- Diseases, Disorders & Conditions
What Do Diabetes and Mental Illness Have In Common?
Copyright 2012 - present
Sleep deprivation in recent years has been shown to be related to both diabetes and mental illness.
In addition, a number of research studies have shown that sleep deprivation can lead to, or contribute to, a number of other health problems. Three of the most widely recognized are: heart disease, weight gain and viral infections.
Sleep Deprivation and the Psychiatric Disorder Connection
A 2007 research study out of Harvard and the University of California, published in Current Biology, demonstrated that sleep deprivation leads to a rewiring of the brain's emotional circuitry.
The study, using MRI, found that sleep-deprived individuals exhibited a neuronal rewiring in the area of the brain that secretes norepinephrine, a precursor of the hormone adrenaline that triggers fight-or-flight reactions.
The area of the brain that exhibits this rewiring is called the amygdala - a section of the midbrain that decodes emotion. After individuals were subjected to sleep deprivation they had an increased adrenaline "fight-or flight" reaction when exposed to disturbing photos.
According to Matthew Walker, from the University of California, Berkeley, one of the lead researchers on the team finds that:
“The emotional centers of the brain were over 60% more reactive under conditions of sleep deprivation than in subjects who had obtained a normal night of sleep. It is almost as though, without sleep, the brain reverts back to a more primitive pattern of activity, becoming unable to put emotional experiences into context and produce controlled, appropriate responses.
He adds: "...clinical evidence has shown that some form of sleep disruption is present in almost all psychiatric disorders. These findings may offer new mechanisms as to why, and provide novel insights into how we can understand and even treat these disorders at a brain level.”
Sleep deprivation can lead to a heightened emotional disruption that could potential lapse into a mental illness or a psychiatric disorder.
Sleep Deprivation and Diabetes
Metabolic and epidemiological research studies indicate that sleep deprivation may play a role in the increased prevalence of diabetes.
A 2007 review article out of the University of Chicago and Université Libre de Bruxelles, summarized the findings from a number of research studies and concluded that sleep deprivation, weight gain and diabetes risk may involve at least three metabolic pathways.
1. Glucose pathway (affects insulin)
2. Leptin pathway (affects appetite)
3. Ghrelin pathway (affects appetite)
Sleep Deprivation and Glucose Levels
A link between sleep and glucose levels has been known now for nearly 15 years.
Research from the Leiden University Medical Center has shown that blood glucose levels are adversely affected by just a single instance of sleep deprivation. The sensitivity to insulin drops by almost a quarter with only four hours of sleep.
Additional research, however, shows that acute (sudden and rapid) total sleep deprivation can be readily corrected following a sleep recovery period and so the affects of acute sleep deprivation causing long-term adverse effects on glucose tolerance are reported to be unlikely.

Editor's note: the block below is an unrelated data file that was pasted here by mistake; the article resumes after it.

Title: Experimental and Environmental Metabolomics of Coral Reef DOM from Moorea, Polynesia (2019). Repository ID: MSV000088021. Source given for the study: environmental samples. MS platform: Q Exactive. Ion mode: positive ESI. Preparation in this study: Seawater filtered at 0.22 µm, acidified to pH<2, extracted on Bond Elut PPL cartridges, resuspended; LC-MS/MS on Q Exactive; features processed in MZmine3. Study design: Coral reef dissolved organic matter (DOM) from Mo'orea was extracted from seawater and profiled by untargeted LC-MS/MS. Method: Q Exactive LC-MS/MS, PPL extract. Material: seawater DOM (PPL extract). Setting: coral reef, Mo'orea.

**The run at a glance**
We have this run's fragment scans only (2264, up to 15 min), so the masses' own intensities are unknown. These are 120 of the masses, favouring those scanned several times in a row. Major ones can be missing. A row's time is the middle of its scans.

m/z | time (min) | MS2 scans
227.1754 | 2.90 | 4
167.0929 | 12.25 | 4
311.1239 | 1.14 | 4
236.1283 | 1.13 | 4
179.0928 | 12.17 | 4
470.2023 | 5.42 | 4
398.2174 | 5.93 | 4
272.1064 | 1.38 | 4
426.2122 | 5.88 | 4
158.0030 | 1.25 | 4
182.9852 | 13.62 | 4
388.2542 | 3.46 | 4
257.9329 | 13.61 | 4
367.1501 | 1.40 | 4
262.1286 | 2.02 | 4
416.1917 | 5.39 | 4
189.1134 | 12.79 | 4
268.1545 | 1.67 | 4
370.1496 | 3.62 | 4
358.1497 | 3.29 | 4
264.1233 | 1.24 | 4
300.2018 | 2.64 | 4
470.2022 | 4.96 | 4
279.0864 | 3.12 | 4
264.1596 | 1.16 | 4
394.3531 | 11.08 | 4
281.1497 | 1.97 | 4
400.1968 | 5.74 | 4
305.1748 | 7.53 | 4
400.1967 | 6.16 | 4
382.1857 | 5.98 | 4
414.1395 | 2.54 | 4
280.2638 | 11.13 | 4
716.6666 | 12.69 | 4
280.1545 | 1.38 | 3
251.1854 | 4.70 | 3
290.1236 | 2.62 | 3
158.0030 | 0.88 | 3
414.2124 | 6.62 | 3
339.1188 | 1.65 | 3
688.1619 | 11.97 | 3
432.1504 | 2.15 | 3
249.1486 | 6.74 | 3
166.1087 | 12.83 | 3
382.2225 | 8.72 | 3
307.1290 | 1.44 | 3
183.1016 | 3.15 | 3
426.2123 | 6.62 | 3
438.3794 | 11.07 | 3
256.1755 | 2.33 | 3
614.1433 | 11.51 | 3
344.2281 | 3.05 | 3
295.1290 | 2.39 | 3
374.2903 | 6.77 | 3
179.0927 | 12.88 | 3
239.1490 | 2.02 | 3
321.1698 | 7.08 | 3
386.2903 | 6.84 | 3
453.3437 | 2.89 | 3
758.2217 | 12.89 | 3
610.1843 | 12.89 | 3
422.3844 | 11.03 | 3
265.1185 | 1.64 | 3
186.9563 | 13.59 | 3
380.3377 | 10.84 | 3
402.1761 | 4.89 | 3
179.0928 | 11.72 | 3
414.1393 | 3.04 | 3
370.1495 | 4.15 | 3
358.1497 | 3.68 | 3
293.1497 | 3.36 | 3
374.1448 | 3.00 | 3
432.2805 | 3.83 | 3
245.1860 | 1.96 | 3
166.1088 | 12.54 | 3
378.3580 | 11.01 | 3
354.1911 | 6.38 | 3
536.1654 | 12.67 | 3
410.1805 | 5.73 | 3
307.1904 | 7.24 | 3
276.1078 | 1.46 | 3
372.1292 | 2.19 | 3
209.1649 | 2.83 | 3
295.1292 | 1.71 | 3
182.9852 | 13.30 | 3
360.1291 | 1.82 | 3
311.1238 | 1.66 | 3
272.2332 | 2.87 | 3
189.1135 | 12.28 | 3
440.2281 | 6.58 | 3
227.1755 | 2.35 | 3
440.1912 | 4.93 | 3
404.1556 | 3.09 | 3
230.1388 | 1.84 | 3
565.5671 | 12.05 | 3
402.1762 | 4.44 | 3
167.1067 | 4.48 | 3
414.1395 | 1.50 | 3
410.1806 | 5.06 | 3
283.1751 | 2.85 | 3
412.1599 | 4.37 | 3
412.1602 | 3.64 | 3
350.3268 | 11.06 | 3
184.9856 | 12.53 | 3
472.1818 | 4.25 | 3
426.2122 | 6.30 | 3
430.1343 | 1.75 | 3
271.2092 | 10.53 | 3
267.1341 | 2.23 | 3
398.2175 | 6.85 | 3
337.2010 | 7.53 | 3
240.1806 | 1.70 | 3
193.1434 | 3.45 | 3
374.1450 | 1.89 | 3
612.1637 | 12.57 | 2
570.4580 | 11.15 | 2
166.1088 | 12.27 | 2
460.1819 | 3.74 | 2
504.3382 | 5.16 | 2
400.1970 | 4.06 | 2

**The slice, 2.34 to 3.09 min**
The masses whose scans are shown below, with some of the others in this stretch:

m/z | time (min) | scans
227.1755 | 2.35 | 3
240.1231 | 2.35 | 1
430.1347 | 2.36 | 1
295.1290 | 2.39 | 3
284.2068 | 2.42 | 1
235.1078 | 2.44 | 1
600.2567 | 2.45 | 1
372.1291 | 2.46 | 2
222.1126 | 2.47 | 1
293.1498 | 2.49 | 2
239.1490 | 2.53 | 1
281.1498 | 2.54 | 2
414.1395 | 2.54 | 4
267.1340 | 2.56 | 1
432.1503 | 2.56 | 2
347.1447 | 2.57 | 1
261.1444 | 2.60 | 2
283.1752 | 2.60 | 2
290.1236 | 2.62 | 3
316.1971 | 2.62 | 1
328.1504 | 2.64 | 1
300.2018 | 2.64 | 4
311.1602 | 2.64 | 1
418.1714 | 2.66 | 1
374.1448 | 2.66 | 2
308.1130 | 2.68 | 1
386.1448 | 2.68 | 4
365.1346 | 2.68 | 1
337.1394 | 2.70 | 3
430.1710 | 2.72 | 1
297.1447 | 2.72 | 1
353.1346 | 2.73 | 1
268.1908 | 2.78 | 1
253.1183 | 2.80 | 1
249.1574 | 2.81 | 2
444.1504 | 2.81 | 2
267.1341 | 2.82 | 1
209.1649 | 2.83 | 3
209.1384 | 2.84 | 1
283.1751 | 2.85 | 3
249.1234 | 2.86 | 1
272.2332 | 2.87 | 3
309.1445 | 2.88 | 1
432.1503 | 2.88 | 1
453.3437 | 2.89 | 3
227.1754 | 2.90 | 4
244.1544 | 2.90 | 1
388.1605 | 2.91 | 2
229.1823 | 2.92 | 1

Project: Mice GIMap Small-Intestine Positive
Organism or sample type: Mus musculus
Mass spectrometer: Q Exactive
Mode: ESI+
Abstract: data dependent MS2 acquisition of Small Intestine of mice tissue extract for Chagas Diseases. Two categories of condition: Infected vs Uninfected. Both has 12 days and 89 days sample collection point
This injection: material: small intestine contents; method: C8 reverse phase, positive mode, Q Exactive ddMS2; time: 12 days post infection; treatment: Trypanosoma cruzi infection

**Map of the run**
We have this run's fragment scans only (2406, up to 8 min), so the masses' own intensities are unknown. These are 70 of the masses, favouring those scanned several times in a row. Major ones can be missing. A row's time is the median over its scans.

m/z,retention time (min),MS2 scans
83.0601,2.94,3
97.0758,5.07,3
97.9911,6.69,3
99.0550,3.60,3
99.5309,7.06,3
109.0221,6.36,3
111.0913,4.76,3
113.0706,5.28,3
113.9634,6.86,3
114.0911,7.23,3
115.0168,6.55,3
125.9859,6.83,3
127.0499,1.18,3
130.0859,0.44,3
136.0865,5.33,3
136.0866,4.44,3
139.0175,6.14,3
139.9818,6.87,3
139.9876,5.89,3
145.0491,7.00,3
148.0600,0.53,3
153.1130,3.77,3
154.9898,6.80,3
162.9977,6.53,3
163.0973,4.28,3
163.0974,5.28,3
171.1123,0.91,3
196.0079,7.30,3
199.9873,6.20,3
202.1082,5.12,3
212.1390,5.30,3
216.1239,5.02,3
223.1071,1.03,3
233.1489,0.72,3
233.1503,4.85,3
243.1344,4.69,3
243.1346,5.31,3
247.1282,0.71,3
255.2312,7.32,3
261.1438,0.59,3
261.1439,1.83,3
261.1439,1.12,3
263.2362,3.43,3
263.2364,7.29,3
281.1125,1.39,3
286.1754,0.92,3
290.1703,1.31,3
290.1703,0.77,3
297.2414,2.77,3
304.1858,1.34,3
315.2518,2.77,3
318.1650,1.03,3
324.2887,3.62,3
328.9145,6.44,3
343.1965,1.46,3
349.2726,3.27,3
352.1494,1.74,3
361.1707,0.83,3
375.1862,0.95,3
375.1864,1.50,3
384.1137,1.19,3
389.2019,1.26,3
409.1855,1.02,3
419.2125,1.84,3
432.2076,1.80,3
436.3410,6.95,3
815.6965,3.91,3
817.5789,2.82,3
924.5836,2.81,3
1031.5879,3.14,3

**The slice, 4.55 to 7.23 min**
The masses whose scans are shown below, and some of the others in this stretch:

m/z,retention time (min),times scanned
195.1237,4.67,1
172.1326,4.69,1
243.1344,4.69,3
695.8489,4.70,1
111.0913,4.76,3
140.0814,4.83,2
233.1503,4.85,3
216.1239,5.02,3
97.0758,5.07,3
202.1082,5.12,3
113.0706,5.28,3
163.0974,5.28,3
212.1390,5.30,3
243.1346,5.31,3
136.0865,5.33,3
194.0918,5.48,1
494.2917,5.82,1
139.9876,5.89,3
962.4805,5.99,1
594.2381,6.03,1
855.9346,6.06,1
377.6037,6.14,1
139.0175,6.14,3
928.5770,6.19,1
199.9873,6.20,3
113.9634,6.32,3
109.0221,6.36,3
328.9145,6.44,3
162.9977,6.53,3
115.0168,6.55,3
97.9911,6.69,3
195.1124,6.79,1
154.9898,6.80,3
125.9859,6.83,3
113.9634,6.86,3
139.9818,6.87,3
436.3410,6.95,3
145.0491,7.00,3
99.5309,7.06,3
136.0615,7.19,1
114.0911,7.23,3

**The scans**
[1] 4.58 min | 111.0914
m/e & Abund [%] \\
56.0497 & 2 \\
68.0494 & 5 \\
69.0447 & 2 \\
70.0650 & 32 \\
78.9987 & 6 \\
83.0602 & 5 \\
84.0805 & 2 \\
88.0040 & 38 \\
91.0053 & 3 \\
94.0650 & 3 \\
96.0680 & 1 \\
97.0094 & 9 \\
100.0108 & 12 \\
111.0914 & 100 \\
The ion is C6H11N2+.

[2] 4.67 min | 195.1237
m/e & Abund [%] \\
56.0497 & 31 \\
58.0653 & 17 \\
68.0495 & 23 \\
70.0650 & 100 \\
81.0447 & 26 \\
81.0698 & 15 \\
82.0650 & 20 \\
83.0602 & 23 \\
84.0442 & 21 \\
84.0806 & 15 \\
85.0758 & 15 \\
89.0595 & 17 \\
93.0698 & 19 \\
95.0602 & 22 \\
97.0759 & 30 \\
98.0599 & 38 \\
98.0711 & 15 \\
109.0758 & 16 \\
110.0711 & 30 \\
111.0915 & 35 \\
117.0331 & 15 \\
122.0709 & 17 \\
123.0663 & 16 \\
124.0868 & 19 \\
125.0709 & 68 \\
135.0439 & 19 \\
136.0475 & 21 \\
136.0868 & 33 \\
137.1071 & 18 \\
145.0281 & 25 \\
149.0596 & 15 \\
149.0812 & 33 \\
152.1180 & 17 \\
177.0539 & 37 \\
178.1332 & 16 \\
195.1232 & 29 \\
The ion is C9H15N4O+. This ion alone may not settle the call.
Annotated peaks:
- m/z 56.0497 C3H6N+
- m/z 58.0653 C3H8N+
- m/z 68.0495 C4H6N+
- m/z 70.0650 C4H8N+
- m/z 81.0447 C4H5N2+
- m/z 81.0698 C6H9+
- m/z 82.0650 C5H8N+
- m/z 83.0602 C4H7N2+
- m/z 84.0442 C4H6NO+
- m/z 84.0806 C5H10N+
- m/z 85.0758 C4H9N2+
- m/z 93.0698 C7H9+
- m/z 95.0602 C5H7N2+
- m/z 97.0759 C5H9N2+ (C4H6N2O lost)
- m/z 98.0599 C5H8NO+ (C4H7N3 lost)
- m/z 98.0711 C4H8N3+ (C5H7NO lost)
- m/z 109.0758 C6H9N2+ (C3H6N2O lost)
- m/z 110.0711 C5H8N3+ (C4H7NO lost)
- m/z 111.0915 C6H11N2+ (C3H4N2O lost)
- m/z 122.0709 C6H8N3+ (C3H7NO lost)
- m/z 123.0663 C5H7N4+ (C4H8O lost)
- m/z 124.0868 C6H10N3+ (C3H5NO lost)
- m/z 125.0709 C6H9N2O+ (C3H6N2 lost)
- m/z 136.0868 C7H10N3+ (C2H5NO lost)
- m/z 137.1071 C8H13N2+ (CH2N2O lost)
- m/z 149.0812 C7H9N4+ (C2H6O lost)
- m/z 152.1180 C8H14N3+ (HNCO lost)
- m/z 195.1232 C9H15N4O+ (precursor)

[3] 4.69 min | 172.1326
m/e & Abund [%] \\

What happens though with recurrent partial sleep deprivation? Over the long term, it is believed to alter glucose metabolism that can lead to insulin resistance. Insulin resistance leads to the onset of Type 2 Diabetes. Type 2 diabetes occurs when the body is unable to be sufficiently upregulate beta-cell function to compensate for insulin resistance. When that happens, the result is hyperglycemia (blood sugar levels become too high).
One other area of research related to this has been on sleep fragmentation. Researchers are looking into whether disrupted sleep affects metabolic pathways and glucose levels.
Sleep Deprivation and the Loss of Appetite Control
Research studies have shown that when sleep loss leads to impairments in glucose metabolism, alterations in the circulating levels of the hormones "ghrelin" and and "leptin" also occur.
Leptin and ghrelin are involved in appetite regulation and energy expenditure. Ghrelin increases appetite and decreases energy expenditure. Leptin, on the other hand, does the opposite. It inhibits appetite and increases energy expenditure.
Sleep deprivation increases ghrelin levels and simultaneously decreases leptin hormone levels. The result is that sleep deprived individuals may likely experience an increased appetite alongside a decreased energy expenditure (reduced metabolism).
The direction of causality (loss of appetite control and diabetes) cannot be inferred from many of these studies. While sleep deprivation can lead to weight gain the reverse could also be true - i.e., being overweight or obese can lead to an inability to obtain good quality and/or sufficient amounts of sleep.
Research articles of interest on this topic:
- The continuing epidemics of obesity and diabetes in the United States.
JAMA. 2001 Sep 12; 286(10):1195-200.
- Relationships between sleep quality and glucose regulation in normal humans.
Am J Physiol. 1996 Aug; 271(2 Pt 1):E261-70.
- Sleep loss: a novel risk factor for insulin resistance and Type 2 diabetes.
J Appl Physiol. 2005 Nov; 99(5):2008-19.
- Leptin levels are dependent on sleep duration: relationships with sympathovagal balance, carbohydrate regulation, cortisol, and thyrotropin.
J Clin Endocrinol Metab. 2004 Nov; 89(11):5762-71.
- Role of sleep duration and quality in the risk and severity of type 2 diabetes mellitus.
Arch Intern Med. 2006 Sep 18; 166(16):1768-74.